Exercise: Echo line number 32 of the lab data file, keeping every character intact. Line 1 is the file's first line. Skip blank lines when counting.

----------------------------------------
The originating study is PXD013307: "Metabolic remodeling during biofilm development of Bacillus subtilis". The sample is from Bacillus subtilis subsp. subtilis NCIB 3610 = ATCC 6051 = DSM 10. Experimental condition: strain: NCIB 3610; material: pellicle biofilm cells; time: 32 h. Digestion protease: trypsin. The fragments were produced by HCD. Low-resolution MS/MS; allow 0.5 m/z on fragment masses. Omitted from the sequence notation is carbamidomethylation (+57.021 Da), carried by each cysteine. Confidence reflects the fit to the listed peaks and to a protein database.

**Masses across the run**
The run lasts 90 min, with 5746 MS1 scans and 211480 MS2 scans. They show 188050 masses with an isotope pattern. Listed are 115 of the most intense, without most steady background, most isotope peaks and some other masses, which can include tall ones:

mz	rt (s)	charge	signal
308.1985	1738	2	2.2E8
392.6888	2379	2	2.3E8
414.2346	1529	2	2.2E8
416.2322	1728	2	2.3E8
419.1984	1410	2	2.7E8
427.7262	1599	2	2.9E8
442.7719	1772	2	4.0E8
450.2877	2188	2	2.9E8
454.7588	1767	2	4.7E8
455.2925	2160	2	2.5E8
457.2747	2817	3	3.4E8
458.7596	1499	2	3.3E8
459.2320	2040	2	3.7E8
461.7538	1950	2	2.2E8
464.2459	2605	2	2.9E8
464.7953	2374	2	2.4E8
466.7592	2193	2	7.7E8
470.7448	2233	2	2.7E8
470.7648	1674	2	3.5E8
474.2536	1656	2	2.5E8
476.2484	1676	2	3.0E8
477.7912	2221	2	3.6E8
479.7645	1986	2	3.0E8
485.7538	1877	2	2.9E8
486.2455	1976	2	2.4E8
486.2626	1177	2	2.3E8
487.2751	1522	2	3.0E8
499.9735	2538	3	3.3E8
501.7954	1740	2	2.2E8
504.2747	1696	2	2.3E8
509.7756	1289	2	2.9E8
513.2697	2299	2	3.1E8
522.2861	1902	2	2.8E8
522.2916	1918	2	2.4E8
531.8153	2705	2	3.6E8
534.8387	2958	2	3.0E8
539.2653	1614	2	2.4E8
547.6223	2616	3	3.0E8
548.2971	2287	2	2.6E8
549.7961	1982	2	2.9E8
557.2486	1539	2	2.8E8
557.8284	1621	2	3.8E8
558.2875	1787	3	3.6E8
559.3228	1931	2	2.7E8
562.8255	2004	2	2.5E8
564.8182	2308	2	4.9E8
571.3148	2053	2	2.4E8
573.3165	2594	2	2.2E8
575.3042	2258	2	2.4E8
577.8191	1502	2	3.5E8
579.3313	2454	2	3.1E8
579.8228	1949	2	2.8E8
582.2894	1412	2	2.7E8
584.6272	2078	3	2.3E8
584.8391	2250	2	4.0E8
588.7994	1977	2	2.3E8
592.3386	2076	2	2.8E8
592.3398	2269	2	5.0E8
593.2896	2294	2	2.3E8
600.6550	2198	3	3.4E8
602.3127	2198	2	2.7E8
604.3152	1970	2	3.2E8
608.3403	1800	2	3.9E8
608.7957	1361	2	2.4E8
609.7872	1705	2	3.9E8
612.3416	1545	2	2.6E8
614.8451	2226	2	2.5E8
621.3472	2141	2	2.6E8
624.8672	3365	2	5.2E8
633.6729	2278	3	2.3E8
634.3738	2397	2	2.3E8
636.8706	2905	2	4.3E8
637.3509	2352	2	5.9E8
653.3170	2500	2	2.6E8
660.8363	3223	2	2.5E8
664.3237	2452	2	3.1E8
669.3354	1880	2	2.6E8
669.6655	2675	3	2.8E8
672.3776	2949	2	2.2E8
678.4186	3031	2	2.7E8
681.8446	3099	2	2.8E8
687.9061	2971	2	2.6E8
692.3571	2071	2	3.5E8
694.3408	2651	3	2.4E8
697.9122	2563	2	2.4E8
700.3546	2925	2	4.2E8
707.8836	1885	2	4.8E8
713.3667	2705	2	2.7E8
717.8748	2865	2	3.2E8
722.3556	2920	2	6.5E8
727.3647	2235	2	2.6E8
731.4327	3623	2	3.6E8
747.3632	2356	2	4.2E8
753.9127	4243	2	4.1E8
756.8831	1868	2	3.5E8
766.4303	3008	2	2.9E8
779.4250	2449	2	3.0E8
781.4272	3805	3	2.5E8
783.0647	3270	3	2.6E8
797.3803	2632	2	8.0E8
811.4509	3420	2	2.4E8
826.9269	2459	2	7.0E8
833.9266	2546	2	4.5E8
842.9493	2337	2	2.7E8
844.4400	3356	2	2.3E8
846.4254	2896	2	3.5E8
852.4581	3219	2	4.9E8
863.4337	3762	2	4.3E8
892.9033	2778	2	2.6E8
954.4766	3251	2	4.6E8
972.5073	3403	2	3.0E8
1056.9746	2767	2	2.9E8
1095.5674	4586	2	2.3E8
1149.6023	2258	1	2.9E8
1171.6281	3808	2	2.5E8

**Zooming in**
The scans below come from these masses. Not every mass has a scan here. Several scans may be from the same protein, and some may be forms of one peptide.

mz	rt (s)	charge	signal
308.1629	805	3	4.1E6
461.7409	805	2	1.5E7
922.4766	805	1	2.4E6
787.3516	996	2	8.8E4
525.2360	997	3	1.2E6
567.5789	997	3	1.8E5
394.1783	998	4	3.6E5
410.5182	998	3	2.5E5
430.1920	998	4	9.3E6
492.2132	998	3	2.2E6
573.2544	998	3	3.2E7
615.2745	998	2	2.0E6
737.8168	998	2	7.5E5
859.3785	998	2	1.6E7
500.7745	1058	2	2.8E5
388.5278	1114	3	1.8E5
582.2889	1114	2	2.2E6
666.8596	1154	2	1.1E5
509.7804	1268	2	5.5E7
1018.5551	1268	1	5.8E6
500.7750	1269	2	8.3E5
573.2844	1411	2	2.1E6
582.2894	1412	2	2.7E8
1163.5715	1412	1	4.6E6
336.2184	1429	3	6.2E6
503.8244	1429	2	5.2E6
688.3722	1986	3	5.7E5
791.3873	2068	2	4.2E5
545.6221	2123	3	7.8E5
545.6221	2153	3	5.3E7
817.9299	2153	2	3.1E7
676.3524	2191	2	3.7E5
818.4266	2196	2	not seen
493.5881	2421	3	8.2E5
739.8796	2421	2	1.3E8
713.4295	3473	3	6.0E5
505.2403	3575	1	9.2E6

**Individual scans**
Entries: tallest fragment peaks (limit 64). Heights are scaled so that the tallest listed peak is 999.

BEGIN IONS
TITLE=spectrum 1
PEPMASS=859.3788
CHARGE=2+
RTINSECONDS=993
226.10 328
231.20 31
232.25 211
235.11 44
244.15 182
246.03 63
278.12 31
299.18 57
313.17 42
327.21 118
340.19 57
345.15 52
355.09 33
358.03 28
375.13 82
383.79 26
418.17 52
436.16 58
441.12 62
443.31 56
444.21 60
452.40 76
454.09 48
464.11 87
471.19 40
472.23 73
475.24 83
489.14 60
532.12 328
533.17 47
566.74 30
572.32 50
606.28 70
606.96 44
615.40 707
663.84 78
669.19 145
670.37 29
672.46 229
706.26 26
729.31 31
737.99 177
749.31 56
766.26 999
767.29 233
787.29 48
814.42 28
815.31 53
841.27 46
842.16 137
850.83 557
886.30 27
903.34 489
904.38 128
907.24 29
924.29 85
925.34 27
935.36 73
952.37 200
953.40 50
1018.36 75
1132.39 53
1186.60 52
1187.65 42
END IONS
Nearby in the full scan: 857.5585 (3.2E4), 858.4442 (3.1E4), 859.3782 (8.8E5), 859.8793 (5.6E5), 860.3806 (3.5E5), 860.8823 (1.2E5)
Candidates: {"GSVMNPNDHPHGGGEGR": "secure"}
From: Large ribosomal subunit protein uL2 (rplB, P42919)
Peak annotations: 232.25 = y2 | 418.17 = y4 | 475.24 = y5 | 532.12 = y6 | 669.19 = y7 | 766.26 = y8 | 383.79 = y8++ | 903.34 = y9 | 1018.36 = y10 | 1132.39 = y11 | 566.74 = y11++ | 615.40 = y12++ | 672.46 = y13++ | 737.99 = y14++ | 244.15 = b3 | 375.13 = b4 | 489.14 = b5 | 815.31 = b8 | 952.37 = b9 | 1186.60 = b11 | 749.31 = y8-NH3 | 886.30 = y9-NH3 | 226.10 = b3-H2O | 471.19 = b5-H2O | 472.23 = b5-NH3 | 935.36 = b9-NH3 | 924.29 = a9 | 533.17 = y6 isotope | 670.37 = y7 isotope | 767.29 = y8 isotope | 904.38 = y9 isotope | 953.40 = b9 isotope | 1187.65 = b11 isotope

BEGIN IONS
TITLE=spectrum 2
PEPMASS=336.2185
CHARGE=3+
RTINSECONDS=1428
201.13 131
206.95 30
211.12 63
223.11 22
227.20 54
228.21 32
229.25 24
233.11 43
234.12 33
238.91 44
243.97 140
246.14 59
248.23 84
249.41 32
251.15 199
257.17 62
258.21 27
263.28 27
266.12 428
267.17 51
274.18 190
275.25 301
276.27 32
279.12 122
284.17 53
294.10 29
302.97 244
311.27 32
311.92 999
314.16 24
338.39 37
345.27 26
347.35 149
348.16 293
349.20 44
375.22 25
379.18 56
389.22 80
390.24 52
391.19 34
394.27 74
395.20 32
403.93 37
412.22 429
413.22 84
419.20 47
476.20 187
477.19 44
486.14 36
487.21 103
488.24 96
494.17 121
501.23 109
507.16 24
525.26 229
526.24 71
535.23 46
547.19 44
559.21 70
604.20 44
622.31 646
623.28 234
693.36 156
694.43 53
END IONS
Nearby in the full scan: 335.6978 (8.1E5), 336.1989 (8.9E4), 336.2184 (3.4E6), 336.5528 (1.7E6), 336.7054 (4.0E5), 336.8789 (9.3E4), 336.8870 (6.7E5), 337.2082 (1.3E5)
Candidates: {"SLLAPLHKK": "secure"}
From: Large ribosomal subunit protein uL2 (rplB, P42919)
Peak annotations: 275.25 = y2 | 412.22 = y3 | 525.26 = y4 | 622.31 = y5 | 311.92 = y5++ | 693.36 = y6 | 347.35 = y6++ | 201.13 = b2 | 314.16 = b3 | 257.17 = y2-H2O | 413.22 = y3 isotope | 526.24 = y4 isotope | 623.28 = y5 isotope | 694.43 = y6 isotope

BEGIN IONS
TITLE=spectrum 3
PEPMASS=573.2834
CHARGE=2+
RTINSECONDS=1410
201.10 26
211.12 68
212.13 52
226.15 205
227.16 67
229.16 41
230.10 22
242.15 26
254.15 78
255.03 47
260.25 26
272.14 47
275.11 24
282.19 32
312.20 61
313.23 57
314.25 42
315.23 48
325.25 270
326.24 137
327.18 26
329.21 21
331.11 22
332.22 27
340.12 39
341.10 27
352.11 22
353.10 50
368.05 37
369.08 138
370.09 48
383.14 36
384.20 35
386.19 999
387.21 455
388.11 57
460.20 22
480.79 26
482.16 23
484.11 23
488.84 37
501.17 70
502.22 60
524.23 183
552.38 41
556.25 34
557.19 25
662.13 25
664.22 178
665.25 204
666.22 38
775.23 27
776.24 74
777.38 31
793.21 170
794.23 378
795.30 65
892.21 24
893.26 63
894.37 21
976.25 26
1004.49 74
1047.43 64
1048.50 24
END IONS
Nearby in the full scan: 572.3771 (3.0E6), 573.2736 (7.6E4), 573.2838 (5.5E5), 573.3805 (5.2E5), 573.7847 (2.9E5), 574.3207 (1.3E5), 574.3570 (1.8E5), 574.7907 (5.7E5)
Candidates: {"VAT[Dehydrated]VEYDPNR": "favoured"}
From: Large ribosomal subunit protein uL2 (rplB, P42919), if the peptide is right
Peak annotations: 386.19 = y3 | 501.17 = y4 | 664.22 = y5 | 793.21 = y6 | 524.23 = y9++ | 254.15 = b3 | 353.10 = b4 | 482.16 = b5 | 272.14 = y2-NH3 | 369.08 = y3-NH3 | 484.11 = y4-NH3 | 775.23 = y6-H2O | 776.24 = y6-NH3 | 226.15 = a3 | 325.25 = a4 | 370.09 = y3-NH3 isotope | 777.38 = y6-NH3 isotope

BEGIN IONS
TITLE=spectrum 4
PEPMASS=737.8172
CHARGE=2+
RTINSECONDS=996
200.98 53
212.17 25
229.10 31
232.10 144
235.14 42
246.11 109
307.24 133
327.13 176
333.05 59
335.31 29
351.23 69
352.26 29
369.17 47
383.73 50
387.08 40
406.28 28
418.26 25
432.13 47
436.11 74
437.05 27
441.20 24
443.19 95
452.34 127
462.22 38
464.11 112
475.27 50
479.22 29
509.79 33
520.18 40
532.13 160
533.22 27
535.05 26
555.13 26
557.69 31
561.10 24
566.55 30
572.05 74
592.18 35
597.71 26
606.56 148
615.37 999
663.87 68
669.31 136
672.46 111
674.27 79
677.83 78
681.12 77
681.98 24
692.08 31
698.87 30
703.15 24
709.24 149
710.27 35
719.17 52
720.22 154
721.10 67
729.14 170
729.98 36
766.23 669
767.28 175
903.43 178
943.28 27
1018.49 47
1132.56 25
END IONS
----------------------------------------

499.9735	2538	3	3.3E8